Two decades ago, Bill Gates declared that ‘Content is KING’ and ever since, SEOs have been religiously living by this expression.
With the advent of Google’s search algorithms, Panda and Hummingbird, content has become and is going to continue to be increasingly important for all online businesses. The internet is saturated with content and so, it is vital that businesses create content that fulfils the readers search intent, is engaging, and provides value.
So, what is a content audit? Simply, a content audit is an inspection of your website’s content to highlight areas of improvement, new opportunities, and ensuring that the content aligns with your content strategy.
Follow our simple 3 step process to completing a content audit and improve your website’s search presence.
Step 1: Create a Spreadsheet and Import Data
The first step to a content audit involves creating a spreadsheet and collecting data for every URL on the site or category that you want to review. Typically, you can find all the data from:
- Screaming Frog (SF)
- Moz (M)
- Google Analytics (GA)
- GetStat (GS)
There are other tools which can help you fetch the same information. These tools have been highlighted simply to show an example of how you can collect the data. Use whichever tools you prefer.
The data you will need to gather is as follows:
- URLs (SF)
- Page Type
- User Intent (Are users searching to learn or wanting to convert)
- HTML Response Code (SF)
- Keywords, Search Volume and Rank (GS)
- Meta Title (SF)
- Meta Description (SF)
- H1 (SF)
- Link Data (Incl. internal links) (SF & M)
- Word Count (SF)
- Organic Sessions (GA)
- Bounce Rate (GA)
- Average Time on Page (GA)
- Conversion Rate (GA)
- Goal Completions (GA)
- Revenue Per URL (GA)
- Page Authority (M)
At first glance, all of this data may look overwhelming but it can be gathered from just a few sources.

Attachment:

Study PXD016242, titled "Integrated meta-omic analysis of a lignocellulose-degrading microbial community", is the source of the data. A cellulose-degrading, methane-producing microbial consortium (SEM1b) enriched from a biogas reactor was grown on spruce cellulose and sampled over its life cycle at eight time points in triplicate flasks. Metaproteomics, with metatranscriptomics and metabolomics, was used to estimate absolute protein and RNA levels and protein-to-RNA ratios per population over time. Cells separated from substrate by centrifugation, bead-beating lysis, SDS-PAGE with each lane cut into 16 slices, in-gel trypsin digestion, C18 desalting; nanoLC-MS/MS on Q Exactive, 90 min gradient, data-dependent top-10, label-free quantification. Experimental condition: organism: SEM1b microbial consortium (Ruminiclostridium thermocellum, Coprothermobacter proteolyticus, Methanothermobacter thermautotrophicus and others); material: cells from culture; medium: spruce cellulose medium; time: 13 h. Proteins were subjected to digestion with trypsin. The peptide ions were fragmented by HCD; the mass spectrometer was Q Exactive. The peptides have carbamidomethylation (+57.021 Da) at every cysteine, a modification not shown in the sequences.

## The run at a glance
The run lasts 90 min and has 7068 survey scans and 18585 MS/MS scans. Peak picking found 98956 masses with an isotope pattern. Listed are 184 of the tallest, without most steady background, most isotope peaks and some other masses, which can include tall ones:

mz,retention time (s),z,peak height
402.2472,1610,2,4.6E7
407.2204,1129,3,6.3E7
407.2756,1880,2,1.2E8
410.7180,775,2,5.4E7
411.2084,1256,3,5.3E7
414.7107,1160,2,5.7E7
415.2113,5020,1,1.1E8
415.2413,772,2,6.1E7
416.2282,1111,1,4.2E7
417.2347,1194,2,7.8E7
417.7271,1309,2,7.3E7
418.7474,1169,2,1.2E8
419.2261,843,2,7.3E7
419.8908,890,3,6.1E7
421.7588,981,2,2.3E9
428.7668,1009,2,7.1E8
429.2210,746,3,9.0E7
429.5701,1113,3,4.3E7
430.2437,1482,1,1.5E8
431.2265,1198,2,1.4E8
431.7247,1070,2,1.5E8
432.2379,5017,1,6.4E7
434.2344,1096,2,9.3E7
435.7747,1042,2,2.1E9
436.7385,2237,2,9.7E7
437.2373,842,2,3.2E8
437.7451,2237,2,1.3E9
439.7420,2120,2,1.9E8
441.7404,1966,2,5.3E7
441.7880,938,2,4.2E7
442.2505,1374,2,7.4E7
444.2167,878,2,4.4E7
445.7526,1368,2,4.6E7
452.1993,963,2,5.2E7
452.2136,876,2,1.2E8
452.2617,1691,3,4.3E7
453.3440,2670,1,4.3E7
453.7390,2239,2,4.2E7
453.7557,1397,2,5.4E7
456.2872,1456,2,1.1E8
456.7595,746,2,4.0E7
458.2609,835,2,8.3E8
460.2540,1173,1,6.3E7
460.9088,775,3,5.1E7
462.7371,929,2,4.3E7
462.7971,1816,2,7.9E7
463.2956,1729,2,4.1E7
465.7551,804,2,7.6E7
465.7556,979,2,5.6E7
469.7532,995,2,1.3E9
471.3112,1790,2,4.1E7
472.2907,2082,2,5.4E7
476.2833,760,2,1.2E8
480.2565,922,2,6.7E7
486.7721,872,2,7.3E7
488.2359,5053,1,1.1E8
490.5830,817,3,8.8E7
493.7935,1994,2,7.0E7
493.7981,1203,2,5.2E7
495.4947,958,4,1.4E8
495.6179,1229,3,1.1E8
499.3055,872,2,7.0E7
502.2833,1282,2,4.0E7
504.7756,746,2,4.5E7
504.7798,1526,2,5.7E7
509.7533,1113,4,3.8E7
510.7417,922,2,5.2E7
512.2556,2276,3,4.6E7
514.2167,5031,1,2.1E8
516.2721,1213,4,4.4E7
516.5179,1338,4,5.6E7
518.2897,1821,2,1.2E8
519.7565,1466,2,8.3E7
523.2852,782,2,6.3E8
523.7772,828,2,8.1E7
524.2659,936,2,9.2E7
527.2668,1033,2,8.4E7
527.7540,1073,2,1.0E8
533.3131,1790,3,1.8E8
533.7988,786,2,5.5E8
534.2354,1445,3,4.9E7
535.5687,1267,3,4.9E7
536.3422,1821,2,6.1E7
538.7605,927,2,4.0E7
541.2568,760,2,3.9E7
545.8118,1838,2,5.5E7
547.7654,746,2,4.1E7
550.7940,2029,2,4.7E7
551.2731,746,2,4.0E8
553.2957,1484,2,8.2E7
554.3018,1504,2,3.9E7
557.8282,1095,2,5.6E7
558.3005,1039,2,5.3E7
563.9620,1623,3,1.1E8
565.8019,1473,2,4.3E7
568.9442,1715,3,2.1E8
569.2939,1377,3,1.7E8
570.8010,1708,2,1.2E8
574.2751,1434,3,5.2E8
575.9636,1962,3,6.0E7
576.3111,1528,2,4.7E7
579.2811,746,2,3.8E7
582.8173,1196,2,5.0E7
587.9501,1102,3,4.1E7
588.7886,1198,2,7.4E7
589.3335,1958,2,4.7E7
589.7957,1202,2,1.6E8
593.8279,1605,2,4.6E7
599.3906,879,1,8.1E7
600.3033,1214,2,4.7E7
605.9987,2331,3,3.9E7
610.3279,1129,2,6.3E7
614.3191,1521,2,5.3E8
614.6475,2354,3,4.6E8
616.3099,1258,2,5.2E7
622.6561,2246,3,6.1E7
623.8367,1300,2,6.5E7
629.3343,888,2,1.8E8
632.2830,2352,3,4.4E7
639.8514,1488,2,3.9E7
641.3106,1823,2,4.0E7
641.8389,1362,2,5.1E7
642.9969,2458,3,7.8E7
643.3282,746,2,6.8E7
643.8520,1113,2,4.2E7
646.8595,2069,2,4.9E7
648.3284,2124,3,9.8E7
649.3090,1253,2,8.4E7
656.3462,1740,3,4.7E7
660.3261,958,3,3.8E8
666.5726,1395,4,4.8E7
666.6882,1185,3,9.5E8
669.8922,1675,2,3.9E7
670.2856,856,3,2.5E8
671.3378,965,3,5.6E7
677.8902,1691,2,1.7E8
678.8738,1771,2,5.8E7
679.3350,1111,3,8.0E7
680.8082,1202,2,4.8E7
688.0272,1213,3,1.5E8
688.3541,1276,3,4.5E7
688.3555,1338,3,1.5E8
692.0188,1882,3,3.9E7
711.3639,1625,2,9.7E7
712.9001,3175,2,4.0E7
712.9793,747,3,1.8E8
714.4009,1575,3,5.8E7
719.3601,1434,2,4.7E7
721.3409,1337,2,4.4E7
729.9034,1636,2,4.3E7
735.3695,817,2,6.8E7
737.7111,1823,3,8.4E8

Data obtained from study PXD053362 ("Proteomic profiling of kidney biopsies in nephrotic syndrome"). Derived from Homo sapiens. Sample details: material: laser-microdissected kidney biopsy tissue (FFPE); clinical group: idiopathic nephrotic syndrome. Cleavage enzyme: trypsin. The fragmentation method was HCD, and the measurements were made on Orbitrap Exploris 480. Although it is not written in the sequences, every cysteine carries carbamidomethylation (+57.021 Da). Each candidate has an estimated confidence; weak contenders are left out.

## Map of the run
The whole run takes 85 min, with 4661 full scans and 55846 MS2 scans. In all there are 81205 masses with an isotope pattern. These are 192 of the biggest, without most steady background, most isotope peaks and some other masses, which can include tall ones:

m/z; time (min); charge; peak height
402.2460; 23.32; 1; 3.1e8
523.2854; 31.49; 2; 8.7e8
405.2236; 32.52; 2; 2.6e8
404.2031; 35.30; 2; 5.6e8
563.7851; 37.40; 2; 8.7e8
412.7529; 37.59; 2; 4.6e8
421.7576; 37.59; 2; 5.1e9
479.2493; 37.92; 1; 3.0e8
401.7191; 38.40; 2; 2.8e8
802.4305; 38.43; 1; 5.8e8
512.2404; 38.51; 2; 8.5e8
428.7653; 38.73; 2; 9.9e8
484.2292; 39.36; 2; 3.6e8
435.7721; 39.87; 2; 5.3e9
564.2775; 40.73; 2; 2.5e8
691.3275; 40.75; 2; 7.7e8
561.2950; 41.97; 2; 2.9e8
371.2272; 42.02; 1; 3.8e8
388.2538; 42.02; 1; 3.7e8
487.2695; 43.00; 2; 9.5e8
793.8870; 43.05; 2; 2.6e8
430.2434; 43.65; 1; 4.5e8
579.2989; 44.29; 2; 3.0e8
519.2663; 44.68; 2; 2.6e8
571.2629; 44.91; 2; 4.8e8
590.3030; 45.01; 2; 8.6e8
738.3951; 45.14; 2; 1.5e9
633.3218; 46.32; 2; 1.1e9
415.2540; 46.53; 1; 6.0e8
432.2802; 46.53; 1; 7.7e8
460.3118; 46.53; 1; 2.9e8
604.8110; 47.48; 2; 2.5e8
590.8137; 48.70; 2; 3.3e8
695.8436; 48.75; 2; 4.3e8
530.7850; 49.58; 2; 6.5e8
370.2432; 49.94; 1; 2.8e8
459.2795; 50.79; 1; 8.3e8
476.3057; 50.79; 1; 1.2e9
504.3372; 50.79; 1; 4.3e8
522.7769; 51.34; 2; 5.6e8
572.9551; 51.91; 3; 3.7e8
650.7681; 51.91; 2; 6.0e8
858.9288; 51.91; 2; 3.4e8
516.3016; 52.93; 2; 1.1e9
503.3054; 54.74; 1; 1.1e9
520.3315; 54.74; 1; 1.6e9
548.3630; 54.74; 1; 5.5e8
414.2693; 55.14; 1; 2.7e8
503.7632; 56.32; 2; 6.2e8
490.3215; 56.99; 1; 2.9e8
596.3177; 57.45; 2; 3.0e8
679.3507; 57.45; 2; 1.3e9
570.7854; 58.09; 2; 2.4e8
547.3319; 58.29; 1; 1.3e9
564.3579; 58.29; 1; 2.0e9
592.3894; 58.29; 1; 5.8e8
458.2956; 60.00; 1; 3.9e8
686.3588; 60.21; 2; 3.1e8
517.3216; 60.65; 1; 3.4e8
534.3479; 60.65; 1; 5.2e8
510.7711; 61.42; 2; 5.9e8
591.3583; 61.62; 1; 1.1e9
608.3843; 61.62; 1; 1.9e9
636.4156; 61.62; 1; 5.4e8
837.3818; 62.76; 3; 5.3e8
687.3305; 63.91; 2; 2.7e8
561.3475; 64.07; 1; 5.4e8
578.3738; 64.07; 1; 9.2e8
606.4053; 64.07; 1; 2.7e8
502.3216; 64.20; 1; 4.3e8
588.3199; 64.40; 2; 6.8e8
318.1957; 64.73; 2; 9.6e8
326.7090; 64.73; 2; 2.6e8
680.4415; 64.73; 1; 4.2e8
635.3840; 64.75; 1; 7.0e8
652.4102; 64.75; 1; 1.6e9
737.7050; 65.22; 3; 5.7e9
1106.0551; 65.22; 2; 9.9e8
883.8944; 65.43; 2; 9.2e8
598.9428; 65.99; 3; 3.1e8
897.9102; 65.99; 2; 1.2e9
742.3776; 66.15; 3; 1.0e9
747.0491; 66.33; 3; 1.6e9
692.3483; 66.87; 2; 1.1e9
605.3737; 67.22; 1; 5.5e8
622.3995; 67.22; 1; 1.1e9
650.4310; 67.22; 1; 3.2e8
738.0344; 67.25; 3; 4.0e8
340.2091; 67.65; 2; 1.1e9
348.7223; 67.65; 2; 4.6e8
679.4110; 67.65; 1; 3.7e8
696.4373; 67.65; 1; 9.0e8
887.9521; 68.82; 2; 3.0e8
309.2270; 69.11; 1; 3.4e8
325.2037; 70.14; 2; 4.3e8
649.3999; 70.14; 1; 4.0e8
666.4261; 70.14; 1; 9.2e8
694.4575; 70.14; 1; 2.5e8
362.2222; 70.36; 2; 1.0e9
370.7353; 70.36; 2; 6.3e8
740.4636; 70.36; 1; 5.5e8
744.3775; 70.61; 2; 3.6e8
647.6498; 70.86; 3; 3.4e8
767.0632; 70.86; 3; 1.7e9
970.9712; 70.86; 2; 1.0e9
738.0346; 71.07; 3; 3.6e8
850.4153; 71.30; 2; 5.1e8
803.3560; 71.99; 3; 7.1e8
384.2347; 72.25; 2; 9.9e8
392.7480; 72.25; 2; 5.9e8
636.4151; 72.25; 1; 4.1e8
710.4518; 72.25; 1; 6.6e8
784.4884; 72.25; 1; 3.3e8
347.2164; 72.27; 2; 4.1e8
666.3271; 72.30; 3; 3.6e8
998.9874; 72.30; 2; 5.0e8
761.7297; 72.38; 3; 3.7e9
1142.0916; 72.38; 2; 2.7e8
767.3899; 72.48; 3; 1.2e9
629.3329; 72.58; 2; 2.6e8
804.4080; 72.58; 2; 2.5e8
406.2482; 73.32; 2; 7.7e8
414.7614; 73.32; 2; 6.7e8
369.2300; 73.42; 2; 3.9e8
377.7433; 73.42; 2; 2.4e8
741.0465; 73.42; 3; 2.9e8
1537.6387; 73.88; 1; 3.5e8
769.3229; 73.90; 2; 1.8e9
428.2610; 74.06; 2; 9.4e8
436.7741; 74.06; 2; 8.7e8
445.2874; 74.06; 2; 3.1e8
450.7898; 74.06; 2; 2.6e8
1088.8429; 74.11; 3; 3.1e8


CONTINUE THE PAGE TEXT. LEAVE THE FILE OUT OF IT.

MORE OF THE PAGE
I have created a template that you can download to make this process easier.
Step 2: Analyze
Once you have collected all of your data and imported it into the spreadsheet you can begin to analyze it. You will find two columns in the sheet titled ‘Action’ and ‘Strategy’; it is here where you will note down improvements and opportunities.
Firstly, when deciding on the action to take you should use the following criteria:
- No Change
Guidelines to Action Criteria
URLs should be assigned the ‘Improve’ action if there are opportunities to develop and enhance content.
Most of the time, URLs are not just ‘Removed’ but instead ‘Consolidated’ and redirected. URLs should only be deleted if the content provides no value, if the content is duplicated and negatively affecting other pages, or finally, if the page is poor performing and the content would benefit from consolidation.
Pages that are ‘Consolidated’ are those that have been combined together. For example, the content on one page may be better used on another page to create a stronger topic. URLs should only be consolidated if they can be combined into a more effective page.
The ‘No Change’ action should only be given to those pages which need no improvement. These may be new pages which have already been optimised.
How to Choose an Action
Using this set of criteria will make the process of working through your content audit much easier and will enable you to isolate groups of pages which need to be improved, removed and so on.
Deciding which option to choose can be a difficult process. However, ask yourself the following questions and it will become clear which action should be taken:
- Is my content aligned with search intent?
- Is my content engaging?
- Does it fulfil the user’s needs?
- Is there anything in the SERPs that your competition is writing about or doing better than you are?